Leave cashouts in California pensions

The Ventura case at the 2nd District Court of Appeals turned on a narrow question: How many hours of leave could employees cash out in their final years on the job and apply toward the formula that determines their monthly pension income.

The 2013 law caps that amount at the number of hours an employee accrues in one year and is permitted to cash out. For instance, employees who accrue 200 hours of leave in one year could cash out that amount of time and apply the extra income toward their pension if their contract allows it.

Until 2020, the Ventura fund permitted workers to choose a 12- or 36-month period to calculate their average income. Those dates did not have to align with a calendar year, and an employee over a 12-month period could cash out unused hours of personal leave in amounts that exceeded a single year’s vacation buydown allowance.

The appeals court upheld the Ventura retirement fund’s decision to prohibit such “straddling. — or, as the Ventura retirement fund’s attorney Ashley Dunning labeled it, “pension spiking.”

A group of retirees sought to retain the previous policy, arguing that Ventura County’s leave cashout policies were already more stringent than state law allows. For instance, the lawsuit named retired Ventura County Counsel Leroy Smith, who accrued 368 hours of leave each year. The county capped his pensionable leave cashout at 200 hours in one year, which was far less than the time off he accrued every year.

David Mastagni, a Sacramento lawyer who represents public safety unions and argued on their behalf in the 2020 pension case at the California Supreme Court, characterized the appeals court ruling as narrow. He said several other disputes are unfolding around the state on similarly niche questions.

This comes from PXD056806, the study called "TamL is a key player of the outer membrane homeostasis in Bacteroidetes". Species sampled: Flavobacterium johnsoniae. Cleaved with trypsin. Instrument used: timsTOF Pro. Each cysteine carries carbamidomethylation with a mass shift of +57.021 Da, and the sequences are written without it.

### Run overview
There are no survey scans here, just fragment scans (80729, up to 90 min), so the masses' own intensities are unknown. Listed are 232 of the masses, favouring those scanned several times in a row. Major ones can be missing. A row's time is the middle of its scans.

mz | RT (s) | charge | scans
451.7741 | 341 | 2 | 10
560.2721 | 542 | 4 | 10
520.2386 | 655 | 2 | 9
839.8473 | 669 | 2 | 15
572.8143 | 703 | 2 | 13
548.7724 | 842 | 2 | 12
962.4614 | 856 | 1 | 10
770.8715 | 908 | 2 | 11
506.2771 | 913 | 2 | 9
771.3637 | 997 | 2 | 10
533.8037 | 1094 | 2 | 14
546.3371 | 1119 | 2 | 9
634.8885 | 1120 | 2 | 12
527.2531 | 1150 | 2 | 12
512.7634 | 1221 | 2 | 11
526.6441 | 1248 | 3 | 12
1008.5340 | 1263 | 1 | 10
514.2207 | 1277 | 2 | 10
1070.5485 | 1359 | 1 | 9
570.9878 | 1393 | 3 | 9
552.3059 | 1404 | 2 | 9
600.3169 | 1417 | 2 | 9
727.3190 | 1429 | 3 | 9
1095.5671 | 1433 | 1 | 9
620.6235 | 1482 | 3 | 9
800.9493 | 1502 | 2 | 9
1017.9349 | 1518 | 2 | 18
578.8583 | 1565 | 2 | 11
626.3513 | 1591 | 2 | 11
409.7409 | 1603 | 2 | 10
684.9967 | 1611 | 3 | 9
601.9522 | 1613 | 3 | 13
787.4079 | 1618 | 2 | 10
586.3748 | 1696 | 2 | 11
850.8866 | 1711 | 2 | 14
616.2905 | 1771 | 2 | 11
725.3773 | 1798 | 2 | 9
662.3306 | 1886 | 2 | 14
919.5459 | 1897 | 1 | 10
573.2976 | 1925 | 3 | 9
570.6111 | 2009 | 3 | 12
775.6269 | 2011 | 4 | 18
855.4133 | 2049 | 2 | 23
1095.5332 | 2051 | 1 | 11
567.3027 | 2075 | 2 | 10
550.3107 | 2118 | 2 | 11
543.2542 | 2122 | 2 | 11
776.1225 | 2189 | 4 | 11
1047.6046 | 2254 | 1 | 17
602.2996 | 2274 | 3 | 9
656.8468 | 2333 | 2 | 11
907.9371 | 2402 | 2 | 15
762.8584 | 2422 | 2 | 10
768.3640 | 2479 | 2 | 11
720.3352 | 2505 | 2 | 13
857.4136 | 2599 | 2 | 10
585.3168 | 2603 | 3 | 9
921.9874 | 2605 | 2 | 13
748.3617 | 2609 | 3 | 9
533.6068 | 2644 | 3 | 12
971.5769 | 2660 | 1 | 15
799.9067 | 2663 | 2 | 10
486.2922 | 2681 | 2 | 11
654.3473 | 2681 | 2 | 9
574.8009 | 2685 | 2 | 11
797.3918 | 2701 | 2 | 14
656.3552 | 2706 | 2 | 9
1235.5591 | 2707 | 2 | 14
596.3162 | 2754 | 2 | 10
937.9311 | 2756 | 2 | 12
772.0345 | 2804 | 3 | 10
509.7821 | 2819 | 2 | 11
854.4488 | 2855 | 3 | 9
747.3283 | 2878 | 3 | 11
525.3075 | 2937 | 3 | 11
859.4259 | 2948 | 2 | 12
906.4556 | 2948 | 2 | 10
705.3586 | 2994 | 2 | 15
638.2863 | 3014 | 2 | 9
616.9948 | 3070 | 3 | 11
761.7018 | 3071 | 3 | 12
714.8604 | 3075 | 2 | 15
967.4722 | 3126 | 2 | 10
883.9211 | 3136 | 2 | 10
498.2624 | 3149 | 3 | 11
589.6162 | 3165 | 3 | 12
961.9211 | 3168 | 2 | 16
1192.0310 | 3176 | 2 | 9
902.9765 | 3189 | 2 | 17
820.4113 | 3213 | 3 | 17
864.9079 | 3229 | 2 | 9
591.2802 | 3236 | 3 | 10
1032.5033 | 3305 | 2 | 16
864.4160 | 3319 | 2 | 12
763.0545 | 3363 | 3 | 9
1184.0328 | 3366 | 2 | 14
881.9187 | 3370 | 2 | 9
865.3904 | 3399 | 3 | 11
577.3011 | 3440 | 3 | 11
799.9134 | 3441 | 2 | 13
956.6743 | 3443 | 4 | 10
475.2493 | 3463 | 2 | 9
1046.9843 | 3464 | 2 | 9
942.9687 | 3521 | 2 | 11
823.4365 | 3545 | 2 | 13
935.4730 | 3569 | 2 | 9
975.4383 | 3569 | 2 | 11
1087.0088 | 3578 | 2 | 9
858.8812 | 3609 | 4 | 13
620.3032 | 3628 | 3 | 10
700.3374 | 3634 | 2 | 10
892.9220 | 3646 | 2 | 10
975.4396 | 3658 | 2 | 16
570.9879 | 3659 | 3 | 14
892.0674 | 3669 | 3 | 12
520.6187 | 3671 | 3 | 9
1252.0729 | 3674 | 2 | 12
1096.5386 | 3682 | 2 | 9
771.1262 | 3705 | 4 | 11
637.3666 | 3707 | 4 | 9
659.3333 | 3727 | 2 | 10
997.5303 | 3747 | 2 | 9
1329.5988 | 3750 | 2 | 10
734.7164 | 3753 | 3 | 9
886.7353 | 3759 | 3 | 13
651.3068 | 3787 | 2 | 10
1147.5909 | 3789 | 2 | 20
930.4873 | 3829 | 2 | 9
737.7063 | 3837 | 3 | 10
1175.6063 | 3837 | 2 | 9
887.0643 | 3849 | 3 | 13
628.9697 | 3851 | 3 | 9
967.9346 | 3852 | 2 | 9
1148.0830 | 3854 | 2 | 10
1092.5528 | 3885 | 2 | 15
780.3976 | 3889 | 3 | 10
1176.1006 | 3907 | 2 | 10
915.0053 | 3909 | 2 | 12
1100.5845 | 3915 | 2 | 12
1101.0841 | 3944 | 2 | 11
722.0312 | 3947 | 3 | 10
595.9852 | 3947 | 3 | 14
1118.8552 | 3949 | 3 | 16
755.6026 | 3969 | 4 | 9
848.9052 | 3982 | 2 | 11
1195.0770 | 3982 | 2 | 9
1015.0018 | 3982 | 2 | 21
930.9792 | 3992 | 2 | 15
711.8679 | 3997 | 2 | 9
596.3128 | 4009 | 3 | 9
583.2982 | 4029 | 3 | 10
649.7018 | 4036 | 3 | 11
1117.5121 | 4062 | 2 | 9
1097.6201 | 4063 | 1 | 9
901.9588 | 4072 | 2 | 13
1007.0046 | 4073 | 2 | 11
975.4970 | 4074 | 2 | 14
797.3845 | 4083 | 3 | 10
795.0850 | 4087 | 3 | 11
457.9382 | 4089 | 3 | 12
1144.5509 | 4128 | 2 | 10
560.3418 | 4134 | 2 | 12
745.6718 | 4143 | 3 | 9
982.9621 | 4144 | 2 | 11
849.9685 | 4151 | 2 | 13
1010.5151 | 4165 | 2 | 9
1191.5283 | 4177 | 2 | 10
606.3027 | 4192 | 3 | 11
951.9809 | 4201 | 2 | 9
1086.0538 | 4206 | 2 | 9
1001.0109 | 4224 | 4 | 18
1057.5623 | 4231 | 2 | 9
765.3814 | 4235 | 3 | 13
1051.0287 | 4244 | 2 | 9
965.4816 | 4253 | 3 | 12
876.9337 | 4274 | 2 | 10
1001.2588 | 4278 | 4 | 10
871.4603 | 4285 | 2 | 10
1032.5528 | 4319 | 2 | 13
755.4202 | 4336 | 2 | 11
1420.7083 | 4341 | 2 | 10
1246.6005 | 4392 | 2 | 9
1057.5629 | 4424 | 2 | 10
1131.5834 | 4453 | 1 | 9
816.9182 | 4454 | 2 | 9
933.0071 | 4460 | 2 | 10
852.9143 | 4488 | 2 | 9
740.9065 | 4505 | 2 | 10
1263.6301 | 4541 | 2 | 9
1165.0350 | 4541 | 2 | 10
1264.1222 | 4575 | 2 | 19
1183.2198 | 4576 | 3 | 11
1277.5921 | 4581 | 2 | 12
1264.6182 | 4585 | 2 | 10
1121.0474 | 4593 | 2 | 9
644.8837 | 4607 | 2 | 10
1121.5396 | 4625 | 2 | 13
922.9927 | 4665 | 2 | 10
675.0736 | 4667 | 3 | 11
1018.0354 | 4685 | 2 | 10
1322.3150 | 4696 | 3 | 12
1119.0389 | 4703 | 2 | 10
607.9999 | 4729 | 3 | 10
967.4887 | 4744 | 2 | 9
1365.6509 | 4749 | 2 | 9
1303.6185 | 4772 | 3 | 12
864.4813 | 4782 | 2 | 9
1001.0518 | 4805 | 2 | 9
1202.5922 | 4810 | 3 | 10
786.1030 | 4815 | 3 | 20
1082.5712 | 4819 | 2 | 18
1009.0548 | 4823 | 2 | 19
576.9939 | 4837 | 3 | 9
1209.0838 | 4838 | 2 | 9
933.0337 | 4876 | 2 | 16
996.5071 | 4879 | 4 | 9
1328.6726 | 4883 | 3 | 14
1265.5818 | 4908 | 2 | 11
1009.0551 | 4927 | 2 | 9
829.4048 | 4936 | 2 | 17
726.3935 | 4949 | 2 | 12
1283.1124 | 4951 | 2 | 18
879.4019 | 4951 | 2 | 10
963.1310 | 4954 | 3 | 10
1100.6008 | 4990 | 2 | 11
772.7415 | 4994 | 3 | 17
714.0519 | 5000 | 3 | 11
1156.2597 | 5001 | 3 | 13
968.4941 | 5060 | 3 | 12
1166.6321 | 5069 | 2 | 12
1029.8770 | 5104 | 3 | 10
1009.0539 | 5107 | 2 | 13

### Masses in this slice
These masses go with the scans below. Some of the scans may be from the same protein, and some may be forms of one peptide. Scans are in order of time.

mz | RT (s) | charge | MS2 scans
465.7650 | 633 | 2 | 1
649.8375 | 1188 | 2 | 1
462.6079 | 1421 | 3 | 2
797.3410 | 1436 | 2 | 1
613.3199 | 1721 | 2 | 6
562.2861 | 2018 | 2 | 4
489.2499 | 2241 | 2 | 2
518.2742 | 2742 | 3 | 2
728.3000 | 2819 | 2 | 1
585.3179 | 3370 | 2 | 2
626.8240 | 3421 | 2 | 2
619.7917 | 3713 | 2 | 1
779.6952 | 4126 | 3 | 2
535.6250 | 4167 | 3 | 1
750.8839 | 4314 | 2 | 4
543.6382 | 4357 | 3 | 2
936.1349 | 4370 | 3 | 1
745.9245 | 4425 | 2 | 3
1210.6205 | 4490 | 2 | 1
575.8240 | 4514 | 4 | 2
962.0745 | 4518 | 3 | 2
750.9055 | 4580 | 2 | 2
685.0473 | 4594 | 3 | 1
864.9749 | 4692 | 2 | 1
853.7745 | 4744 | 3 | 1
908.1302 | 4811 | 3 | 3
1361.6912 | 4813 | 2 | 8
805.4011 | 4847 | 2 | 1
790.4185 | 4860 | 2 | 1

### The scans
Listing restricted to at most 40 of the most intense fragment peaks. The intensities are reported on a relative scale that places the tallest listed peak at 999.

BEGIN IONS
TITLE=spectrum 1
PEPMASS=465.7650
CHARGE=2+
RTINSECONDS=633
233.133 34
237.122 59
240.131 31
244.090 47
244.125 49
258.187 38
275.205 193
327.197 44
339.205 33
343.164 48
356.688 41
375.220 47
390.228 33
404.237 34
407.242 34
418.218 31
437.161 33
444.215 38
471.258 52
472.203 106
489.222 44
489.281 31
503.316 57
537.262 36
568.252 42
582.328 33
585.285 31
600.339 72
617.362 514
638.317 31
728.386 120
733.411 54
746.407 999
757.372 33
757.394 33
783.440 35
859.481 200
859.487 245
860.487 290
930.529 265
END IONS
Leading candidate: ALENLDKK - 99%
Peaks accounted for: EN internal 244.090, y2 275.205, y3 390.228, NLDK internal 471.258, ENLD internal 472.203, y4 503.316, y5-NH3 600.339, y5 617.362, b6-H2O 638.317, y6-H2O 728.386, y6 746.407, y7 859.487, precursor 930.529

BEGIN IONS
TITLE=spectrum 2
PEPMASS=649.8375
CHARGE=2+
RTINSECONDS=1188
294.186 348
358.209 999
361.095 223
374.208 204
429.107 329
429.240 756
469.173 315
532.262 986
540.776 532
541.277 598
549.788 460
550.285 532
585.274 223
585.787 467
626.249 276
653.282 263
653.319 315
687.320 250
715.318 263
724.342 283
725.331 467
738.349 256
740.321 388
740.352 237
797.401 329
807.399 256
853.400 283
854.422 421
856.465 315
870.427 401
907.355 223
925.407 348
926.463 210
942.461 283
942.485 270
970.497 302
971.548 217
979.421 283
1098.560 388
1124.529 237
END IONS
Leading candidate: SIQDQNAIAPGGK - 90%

He also said current employees could bargain to lift the amount of hours they can cashout in a single year, which would create a situation in which someone like Smith could have counted more hours toward his pension formula.

“The ironic thing is if in their next contract the union negotiates that they can cash out an additional 40 hours per year, then it’s going to be perfectly legal,” he said.

This article was originally published by CalMatters.


Written by CalMatters is a nonprofit, nonpartisan media venture explaining California policies and politics. (Articles are published in partnership with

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    • See comment above. Median pay for all retirees with a full career is $103,378. VCERA does not provide job title information with it’s data so no way to separate out public safety employees, however we have never seen a pension system that does not have higher levels of pension payments for public safety than for “miscellaneous” employees, meaning the number is likely above $103K/year for them.